"THEY are the April 17 people, they must be arrested ... I don't know whether
the Northern committee has purged them all ... More detailed observation requested."
These notes, carefully written in thick red ink in the margins of a confession of
a Tuol Sleng victim, are believed to have been penned by Son Sen.
On June 10, at 2 am in the morning, the past of Son Sen, the silent executioner of
Tuol Sleng's estimated 12,000 victims, may finally have caught up with him.
It may have happened like this: As tensions within the party spilled over, his comrades
went to his house and killed him, his wife Yun Yat and 10 other persons. Then the
bodies were run over by trucks.
Pictures of bloody corpses, apparently including Son Sen, his face caught for eternity
in a chilling grimace, were then brandished by people in Phnom Penh as evidence of
the end of a bloody chapter of Cambodian history.
"This is the end of the Khmer Rouge. They are starting to kill each other,"
said First Prime Minister Prince Norodom Ranariddh on June 13.
Son Sen's past was equally bloody. He presided over the forced evacuation of Phnom
Penh's two million inhabitants after the capital fell to Khmer Rouge forces on April
17, 1975. During the Democratic Kampuchea regime, he took charge of security matters
including the Tuol Sleng detention center, reporting directly to Nuon Chea and Pol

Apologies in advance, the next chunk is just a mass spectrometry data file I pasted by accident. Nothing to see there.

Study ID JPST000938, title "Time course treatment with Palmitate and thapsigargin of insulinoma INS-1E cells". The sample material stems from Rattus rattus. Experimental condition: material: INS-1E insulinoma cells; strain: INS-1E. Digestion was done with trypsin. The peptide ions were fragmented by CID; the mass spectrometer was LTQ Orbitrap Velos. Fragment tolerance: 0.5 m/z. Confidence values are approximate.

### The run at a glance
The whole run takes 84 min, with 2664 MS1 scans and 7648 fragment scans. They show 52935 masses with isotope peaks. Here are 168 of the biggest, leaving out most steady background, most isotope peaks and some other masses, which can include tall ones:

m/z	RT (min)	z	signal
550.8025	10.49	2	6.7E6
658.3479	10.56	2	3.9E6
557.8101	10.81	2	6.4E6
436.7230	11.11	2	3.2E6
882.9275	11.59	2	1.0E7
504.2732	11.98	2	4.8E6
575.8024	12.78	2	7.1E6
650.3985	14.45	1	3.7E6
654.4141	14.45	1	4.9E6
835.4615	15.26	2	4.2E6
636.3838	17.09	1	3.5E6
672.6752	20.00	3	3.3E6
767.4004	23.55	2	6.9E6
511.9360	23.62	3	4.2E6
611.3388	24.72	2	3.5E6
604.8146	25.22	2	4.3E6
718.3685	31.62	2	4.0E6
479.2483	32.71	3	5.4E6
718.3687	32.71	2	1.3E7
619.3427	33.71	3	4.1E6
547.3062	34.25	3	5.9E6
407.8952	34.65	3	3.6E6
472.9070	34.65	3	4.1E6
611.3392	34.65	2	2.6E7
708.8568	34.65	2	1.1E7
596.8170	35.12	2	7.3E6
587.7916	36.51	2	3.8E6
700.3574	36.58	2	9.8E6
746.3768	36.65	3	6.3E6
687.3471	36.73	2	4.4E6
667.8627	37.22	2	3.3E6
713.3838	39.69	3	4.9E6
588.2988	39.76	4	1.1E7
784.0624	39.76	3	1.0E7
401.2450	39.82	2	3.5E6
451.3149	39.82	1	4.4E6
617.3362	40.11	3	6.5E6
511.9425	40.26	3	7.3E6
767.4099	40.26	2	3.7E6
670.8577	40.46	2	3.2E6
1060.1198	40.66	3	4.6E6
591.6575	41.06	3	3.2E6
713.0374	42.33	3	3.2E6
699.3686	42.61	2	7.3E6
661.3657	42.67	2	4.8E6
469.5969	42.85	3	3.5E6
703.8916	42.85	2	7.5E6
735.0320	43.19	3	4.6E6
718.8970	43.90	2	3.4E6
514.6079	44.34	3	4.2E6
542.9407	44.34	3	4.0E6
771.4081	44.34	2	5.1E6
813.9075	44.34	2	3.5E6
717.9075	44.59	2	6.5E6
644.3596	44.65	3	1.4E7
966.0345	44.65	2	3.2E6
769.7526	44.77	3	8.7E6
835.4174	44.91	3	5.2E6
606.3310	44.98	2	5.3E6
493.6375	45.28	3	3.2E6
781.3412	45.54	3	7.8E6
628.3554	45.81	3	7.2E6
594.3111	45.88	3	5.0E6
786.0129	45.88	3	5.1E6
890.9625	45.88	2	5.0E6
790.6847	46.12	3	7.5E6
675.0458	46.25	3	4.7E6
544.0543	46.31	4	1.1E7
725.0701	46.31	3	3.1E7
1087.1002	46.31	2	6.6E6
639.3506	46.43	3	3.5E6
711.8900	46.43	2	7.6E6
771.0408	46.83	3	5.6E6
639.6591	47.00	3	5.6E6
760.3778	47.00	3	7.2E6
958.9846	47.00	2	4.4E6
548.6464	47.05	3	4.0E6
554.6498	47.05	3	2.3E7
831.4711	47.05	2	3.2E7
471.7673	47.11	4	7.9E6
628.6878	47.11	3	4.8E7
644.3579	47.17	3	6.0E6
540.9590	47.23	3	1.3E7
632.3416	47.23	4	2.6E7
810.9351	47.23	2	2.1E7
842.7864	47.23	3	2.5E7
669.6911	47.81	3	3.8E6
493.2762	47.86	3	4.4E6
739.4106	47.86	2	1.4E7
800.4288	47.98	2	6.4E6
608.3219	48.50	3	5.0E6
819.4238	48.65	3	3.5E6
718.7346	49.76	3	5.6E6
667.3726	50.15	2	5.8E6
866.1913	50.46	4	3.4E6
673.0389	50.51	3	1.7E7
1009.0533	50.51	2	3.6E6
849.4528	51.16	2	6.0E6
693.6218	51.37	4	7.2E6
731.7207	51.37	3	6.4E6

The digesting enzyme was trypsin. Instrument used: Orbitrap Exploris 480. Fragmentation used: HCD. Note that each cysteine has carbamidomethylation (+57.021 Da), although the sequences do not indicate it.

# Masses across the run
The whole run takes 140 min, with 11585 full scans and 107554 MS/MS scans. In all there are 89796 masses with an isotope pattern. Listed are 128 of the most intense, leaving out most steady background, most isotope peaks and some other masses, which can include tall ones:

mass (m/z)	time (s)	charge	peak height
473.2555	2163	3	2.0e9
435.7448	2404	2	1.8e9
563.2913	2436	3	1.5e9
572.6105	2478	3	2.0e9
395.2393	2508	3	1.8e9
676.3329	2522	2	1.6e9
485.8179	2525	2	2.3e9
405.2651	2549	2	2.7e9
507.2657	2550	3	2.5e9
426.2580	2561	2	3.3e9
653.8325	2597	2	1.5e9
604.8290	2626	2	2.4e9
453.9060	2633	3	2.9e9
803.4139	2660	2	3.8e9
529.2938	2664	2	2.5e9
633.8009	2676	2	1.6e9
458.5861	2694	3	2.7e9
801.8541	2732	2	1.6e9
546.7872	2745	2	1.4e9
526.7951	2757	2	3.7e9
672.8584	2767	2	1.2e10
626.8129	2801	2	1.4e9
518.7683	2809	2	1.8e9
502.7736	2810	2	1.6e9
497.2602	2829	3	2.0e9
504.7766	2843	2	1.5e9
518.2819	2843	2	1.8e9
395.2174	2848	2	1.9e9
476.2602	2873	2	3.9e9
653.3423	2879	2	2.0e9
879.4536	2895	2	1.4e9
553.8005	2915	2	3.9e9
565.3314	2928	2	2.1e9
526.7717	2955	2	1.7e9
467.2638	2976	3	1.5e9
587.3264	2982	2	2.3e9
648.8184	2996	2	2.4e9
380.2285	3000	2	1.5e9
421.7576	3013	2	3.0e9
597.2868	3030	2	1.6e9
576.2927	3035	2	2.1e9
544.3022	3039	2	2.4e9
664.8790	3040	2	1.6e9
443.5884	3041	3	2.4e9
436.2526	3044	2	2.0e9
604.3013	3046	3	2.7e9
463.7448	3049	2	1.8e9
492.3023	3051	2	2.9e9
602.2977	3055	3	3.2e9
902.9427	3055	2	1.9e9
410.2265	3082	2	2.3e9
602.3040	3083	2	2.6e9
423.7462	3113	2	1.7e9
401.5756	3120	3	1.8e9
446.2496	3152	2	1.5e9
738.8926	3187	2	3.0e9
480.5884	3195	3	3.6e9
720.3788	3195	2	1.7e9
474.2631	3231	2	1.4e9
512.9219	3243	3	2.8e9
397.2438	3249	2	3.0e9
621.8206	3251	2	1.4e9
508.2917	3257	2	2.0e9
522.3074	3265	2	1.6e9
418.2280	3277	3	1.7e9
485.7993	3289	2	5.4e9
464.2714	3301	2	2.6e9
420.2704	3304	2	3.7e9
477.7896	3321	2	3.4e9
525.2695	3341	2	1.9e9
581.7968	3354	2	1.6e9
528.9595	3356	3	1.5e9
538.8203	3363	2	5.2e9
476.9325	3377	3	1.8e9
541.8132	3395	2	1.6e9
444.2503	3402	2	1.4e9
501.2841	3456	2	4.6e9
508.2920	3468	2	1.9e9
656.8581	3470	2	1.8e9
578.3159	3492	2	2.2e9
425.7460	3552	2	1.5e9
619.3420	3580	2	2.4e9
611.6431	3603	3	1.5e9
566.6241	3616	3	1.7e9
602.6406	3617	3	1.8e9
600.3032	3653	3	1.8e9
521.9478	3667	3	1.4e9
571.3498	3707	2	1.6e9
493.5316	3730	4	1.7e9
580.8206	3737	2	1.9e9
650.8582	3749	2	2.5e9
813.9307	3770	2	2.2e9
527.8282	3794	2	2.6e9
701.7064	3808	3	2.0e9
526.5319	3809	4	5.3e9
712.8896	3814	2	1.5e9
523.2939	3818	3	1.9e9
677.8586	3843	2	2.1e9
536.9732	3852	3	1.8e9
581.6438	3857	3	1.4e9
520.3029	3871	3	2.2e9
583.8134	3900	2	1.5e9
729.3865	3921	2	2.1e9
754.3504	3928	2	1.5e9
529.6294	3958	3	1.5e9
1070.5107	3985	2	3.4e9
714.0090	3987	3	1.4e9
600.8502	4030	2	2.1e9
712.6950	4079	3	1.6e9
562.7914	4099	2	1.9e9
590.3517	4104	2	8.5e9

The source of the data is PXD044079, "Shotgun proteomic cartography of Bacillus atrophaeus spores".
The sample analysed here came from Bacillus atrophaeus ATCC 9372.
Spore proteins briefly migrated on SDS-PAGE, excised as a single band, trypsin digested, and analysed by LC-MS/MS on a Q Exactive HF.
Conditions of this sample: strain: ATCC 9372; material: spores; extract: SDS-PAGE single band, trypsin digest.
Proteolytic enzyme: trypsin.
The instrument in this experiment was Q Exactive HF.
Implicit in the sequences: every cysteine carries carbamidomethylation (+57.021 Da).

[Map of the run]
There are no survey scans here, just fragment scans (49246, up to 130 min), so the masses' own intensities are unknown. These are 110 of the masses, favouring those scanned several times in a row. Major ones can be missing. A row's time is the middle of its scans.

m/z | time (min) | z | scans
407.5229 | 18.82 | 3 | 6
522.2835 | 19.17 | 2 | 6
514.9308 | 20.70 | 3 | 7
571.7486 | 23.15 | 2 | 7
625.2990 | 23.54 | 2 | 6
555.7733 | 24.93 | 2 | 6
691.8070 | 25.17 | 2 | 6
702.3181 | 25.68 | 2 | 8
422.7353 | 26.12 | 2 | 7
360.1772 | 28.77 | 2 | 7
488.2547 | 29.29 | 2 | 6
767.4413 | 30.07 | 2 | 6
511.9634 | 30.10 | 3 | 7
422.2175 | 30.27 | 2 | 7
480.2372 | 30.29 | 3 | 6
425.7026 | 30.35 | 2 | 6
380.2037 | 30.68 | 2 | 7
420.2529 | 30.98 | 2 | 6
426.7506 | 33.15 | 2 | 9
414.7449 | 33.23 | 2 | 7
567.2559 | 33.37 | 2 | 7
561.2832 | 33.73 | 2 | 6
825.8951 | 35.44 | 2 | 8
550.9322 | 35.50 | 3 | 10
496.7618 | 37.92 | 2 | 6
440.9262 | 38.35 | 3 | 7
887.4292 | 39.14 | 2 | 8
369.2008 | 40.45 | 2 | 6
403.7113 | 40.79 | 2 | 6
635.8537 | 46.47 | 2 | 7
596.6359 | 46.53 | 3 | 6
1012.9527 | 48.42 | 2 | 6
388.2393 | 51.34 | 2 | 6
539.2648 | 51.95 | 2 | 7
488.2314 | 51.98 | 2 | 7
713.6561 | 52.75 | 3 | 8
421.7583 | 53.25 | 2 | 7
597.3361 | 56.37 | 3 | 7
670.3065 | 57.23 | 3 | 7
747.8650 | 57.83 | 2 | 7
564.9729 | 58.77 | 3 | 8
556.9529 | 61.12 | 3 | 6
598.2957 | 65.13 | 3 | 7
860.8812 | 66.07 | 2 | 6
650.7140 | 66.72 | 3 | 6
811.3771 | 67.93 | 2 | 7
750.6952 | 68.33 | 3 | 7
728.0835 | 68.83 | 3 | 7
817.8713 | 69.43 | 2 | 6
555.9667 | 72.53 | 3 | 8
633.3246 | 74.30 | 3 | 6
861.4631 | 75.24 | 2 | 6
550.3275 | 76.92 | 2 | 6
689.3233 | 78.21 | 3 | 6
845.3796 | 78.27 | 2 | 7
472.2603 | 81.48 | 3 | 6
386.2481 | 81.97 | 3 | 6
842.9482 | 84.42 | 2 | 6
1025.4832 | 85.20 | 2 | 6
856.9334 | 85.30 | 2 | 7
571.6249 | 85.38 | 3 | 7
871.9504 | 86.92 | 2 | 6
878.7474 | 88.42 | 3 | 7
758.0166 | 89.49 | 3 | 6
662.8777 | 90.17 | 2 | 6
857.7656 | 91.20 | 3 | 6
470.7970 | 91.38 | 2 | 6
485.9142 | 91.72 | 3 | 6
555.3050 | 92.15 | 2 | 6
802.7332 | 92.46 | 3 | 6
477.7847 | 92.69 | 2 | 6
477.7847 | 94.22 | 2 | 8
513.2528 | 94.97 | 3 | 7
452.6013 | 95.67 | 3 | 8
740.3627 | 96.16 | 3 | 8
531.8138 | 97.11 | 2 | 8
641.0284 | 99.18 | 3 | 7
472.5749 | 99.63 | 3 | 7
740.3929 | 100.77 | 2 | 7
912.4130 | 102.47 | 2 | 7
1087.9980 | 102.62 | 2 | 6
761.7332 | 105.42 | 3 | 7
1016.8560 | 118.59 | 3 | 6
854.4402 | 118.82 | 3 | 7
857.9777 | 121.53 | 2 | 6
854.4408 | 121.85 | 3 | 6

The trail of red ink recorded in documents collected at the Documentation Center
of Cambodia leads directly to Son Sen, according to the center's director.
"I have studied his initials, his signature, and handwriting for months by comparing
them with his handwriting and [his] signature [on] the Paris Peace Agreements.
"His name, his signature, his initials appear too many times, too many to refuse
to believe," said Chhang.
He said that he does not believe Son Sen is dead.
Controversy over the authenticity of the pictures grew in the days after they were
released to the press.
Funcinpec General Nhek Bun Chhay claimed, during a June 14, press conference that
the pictures were taken by Bun Chhay's bodyguards. But observers questioned that.
They found anomalies: fresh blood stains on the hands of Son Sen when most of the
other stains seemed to have been already dried; and the enlargments themselves. They
pointed out that there are no facilities in Phnom Penh to have such high-quality
At least one person who was at the press conference, who knew Son Sen personally,
said he recognized Son Sen in the pictures.
According to other sources in Funcinpec, however, the photos were actually given
to the Cambodian Embassy in Bangkok by Thai military sources
During a June 22 speech, Second Prime Minister Hun Sen expressed his doubts that
the pictures were genuine.
"Even Son Sen's death is still a mystery," he said. "Who took the
pictures of Son Sen's death? They said that Son Sen was killed at night, but in the
pictures [taken later] the blood is still fresh."
"It did not look like Son Sen. I always met [him] at the Supreme National Council
meetings," he said.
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